Agamemnon – Book Review

Agamemnon is a Greek Tragedy written by Aeschylus in 458 B.C.E… It is the first play in the trilogy, Oresteia. The story is an ancient myth-family tragedy, involving blood guilt acts of curse, vengeance, and the wrath of Gods. Oresteia marks the end of the curse on the House of Atreus and the peace with the female deities, Furies.

About the Author :

Aeschylus was an ancient Greek writer. He is specialized in writing Greek tragedies and is often referred to as the father of tragedy. Literary critics and scholars acknowledge that his earlier tragedies and plays form the basis for the genre of ‘tragedy’. Some of his surviving plays are The Persians, Seven against Thebes, Prometheus Bound, and The Suppliants. His trilogy, The Oresteia, includes Agamemnon, The Libation Bearers, and The Eumenides.

About the Book :

In the trilogy of The Oresteia, Agamemnon is the first play. The play occurs during the Trojan War revolving around the murder of Agamemnon. King Agamemnon returns after winning the Trojan War at Troy. He brings with him the enslaved daughter of the Trojan king, Cassandra as his concubine. Cassandra is gives the power of foreseeing future events but is cursed by Apollo that no one will believe her prophecies until it happens. She understands the gruesome events forthcoming to the House of Atreus.

Clytemnestra, the wife of Agamemnon plots to kill Agamemnon. She dares to do it as a revenge for sacrificing their daughter, Iphigenia at Aulis as an offering to the Goddess Artemis. On arrival of Agamemnon, she persuades him to walk on purple carpet, which would indicate hubris, challenging the Greek gods, and would lead to his downfall. However, Agamemnon crosses the purple tapestry, angering the Green god nemesis. Later, Clytemnestra kills Agamemnon in his bath, strangling him with his robe and cuts him with three stokes of a pelekus.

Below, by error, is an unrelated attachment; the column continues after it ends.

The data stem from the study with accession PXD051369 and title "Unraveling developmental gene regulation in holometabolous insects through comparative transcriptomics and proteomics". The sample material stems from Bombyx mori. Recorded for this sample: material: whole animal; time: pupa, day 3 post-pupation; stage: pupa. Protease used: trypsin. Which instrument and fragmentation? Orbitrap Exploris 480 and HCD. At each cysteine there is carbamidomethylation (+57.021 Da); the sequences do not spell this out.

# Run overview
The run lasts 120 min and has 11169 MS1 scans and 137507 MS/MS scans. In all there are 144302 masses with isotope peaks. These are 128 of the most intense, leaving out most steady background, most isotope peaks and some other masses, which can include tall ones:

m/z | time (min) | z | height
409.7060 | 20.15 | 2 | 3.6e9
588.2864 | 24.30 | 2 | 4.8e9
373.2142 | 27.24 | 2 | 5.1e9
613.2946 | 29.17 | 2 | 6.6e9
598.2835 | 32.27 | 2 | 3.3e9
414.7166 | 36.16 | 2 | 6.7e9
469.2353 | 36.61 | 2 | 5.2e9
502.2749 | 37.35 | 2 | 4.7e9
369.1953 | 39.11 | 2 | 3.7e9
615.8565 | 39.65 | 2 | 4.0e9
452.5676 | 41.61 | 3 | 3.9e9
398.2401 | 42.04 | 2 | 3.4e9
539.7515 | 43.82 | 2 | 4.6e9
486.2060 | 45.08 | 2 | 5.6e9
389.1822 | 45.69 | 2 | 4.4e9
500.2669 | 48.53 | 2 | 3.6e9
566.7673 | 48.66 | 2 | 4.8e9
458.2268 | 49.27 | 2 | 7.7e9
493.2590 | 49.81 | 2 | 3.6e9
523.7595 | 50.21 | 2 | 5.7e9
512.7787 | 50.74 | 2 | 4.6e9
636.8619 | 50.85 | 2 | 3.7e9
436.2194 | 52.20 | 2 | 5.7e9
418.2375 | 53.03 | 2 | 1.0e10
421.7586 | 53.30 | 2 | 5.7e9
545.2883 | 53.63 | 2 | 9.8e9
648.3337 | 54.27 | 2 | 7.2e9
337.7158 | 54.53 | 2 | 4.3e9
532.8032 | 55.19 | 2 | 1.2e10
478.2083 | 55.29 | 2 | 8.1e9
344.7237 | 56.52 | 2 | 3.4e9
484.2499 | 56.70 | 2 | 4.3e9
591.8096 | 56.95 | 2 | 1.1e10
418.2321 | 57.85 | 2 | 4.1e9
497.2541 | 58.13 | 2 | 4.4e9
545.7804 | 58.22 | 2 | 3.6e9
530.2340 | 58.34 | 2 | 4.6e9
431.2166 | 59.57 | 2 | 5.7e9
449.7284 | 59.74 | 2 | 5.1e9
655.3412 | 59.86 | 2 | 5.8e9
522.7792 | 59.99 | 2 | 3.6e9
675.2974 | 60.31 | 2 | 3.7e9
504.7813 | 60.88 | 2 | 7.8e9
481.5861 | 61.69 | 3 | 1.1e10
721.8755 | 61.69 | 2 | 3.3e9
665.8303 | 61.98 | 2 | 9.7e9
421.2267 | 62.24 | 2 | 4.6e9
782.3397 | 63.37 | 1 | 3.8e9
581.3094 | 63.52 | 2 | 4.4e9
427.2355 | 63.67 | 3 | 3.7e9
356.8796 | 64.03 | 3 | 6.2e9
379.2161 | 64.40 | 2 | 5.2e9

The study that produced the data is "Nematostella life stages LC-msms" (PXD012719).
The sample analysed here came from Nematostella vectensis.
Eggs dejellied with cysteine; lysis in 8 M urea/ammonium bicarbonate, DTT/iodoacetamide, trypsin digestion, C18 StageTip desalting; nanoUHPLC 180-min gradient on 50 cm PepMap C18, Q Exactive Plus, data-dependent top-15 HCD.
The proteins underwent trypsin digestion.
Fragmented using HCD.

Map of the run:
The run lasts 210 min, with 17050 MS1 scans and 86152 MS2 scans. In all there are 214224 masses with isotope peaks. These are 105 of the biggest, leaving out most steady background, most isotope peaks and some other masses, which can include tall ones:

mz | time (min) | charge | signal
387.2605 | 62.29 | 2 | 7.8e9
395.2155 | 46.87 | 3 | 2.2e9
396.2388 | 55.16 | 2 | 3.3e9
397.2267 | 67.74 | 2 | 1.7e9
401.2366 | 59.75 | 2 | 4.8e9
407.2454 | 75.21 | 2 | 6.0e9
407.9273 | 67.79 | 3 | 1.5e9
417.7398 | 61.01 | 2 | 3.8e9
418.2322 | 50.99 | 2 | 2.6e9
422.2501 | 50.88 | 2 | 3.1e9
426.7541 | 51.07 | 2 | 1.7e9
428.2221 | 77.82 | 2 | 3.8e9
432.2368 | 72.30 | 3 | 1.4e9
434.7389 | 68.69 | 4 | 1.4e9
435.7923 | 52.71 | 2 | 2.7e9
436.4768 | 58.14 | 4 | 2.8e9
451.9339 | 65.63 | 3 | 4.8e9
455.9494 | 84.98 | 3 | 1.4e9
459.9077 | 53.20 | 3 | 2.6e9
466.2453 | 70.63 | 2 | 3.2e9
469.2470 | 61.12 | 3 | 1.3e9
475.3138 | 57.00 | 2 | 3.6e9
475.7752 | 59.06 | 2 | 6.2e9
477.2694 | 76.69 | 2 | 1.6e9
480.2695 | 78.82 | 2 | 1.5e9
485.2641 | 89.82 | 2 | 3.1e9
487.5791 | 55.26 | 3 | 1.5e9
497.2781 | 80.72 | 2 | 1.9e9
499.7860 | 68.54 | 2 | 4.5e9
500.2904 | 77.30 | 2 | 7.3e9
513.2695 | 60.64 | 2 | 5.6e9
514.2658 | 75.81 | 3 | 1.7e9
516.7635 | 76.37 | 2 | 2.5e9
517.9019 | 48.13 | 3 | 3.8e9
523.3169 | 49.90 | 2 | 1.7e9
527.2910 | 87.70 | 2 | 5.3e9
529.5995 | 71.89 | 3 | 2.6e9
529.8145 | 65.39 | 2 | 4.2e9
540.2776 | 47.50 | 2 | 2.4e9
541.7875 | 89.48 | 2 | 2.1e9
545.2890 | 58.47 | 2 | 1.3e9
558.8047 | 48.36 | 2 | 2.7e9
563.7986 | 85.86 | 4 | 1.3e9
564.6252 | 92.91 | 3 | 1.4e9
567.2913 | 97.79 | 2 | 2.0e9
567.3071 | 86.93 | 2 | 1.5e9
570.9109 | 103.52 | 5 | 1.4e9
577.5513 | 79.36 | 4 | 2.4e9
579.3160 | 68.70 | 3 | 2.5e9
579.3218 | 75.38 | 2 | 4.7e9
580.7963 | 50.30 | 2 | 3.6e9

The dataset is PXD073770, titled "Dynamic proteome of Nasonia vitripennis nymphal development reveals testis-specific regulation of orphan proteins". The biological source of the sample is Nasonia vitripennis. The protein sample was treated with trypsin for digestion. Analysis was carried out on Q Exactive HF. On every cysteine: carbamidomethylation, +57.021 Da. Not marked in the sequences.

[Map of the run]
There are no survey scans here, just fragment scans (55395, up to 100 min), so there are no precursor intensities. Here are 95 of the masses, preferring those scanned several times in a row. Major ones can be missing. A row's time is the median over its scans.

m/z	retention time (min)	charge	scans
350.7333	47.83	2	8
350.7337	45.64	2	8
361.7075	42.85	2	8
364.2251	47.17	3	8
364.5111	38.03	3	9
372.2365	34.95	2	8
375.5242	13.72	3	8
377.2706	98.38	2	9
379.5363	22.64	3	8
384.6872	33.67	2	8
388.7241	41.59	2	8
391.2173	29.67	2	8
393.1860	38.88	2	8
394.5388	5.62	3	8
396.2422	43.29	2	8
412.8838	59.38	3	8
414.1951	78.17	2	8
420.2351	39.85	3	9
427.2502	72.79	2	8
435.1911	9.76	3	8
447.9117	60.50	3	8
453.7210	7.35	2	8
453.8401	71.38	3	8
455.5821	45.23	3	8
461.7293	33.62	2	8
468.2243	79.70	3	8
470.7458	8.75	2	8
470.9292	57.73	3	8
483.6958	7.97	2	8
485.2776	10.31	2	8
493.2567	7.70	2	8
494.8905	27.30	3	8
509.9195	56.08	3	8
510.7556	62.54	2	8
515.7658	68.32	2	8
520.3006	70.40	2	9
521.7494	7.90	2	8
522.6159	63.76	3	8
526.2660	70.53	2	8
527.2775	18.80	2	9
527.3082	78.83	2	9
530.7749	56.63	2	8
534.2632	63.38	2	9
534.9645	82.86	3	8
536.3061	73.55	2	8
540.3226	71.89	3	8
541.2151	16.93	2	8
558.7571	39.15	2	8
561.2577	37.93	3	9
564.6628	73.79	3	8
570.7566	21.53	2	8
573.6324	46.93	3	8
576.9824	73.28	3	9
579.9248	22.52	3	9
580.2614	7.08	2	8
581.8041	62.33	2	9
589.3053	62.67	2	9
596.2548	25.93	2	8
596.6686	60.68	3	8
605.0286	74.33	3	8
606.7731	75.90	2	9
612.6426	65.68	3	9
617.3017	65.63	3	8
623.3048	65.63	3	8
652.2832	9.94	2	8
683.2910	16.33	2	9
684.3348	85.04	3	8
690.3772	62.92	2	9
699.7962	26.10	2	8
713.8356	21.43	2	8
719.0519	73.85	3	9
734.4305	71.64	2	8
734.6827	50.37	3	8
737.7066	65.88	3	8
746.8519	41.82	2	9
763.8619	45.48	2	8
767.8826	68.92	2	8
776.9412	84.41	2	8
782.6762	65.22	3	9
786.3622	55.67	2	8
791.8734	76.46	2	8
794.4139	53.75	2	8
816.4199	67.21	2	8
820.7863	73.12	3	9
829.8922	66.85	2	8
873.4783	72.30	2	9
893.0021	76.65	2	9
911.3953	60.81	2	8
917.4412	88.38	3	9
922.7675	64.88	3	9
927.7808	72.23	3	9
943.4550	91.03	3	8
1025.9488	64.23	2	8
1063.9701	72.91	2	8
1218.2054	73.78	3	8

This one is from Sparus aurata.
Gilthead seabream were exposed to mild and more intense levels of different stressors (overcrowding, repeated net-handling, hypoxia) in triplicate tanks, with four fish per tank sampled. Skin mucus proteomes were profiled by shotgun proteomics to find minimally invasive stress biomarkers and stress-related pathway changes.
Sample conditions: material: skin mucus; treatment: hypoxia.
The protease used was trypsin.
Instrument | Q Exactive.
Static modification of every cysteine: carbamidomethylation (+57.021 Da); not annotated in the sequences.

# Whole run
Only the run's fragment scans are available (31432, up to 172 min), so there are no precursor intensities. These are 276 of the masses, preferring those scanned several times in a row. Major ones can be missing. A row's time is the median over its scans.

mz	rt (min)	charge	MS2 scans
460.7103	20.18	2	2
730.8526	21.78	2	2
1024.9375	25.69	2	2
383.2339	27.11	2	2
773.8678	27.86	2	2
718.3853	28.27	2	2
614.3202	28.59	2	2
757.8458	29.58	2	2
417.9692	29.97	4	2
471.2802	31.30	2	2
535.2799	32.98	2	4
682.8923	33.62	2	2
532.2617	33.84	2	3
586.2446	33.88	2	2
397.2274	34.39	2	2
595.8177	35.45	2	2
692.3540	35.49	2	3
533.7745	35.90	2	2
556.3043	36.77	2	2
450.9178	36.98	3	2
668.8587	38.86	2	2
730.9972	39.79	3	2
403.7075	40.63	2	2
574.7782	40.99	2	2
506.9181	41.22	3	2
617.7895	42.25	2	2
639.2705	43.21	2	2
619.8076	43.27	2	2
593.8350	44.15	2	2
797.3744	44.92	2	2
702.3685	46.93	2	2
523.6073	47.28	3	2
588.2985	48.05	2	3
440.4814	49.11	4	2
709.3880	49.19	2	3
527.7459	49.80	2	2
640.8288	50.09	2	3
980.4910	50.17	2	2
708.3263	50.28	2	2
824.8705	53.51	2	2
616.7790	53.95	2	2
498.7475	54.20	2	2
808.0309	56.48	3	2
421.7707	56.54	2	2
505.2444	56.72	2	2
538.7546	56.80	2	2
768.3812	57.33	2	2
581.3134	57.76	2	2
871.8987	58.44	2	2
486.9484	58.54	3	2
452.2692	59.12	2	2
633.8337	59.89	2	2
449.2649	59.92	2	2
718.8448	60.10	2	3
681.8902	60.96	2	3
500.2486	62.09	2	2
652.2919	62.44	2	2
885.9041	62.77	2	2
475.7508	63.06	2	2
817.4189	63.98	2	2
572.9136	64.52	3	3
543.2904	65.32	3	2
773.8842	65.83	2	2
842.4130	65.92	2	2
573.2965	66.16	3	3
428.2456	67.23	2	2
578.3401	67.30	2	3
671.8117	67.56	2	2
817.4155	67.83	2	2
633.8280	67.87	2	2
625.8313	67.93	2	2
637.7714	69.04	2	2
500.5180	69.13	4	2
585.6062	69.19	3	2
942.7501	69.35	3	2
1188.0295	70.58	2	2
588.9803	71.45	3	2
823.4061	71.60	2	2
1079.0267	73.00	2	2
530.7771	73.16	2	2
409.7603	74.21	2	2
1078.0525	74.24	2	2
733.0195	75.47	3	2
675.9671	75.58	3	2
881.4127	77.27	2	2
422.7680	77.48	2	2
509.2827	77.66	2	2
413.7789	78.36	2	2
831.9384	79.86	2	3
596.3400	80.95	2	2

Soon, Clytemnestra joins with her lover and Agamemnon’s dispossessed cousin, Aegisthus, who is now the king. When the chorus starts a brawl with them, Clytemnestra wildly swings the axe and halts the dispute. The play ends with the chorus reminding the audience about the arrival of Orestes, the son of Agamemnon, seeking for a vengeance.

The role of Gods in the play is inevitable. The curse and wrath of Gods causes all the consequences. The play shows how the Greek gods affected the lives of the humans in the Greek myths. Some of the themes in this trilogy are revenge, fate, injustice, and violence.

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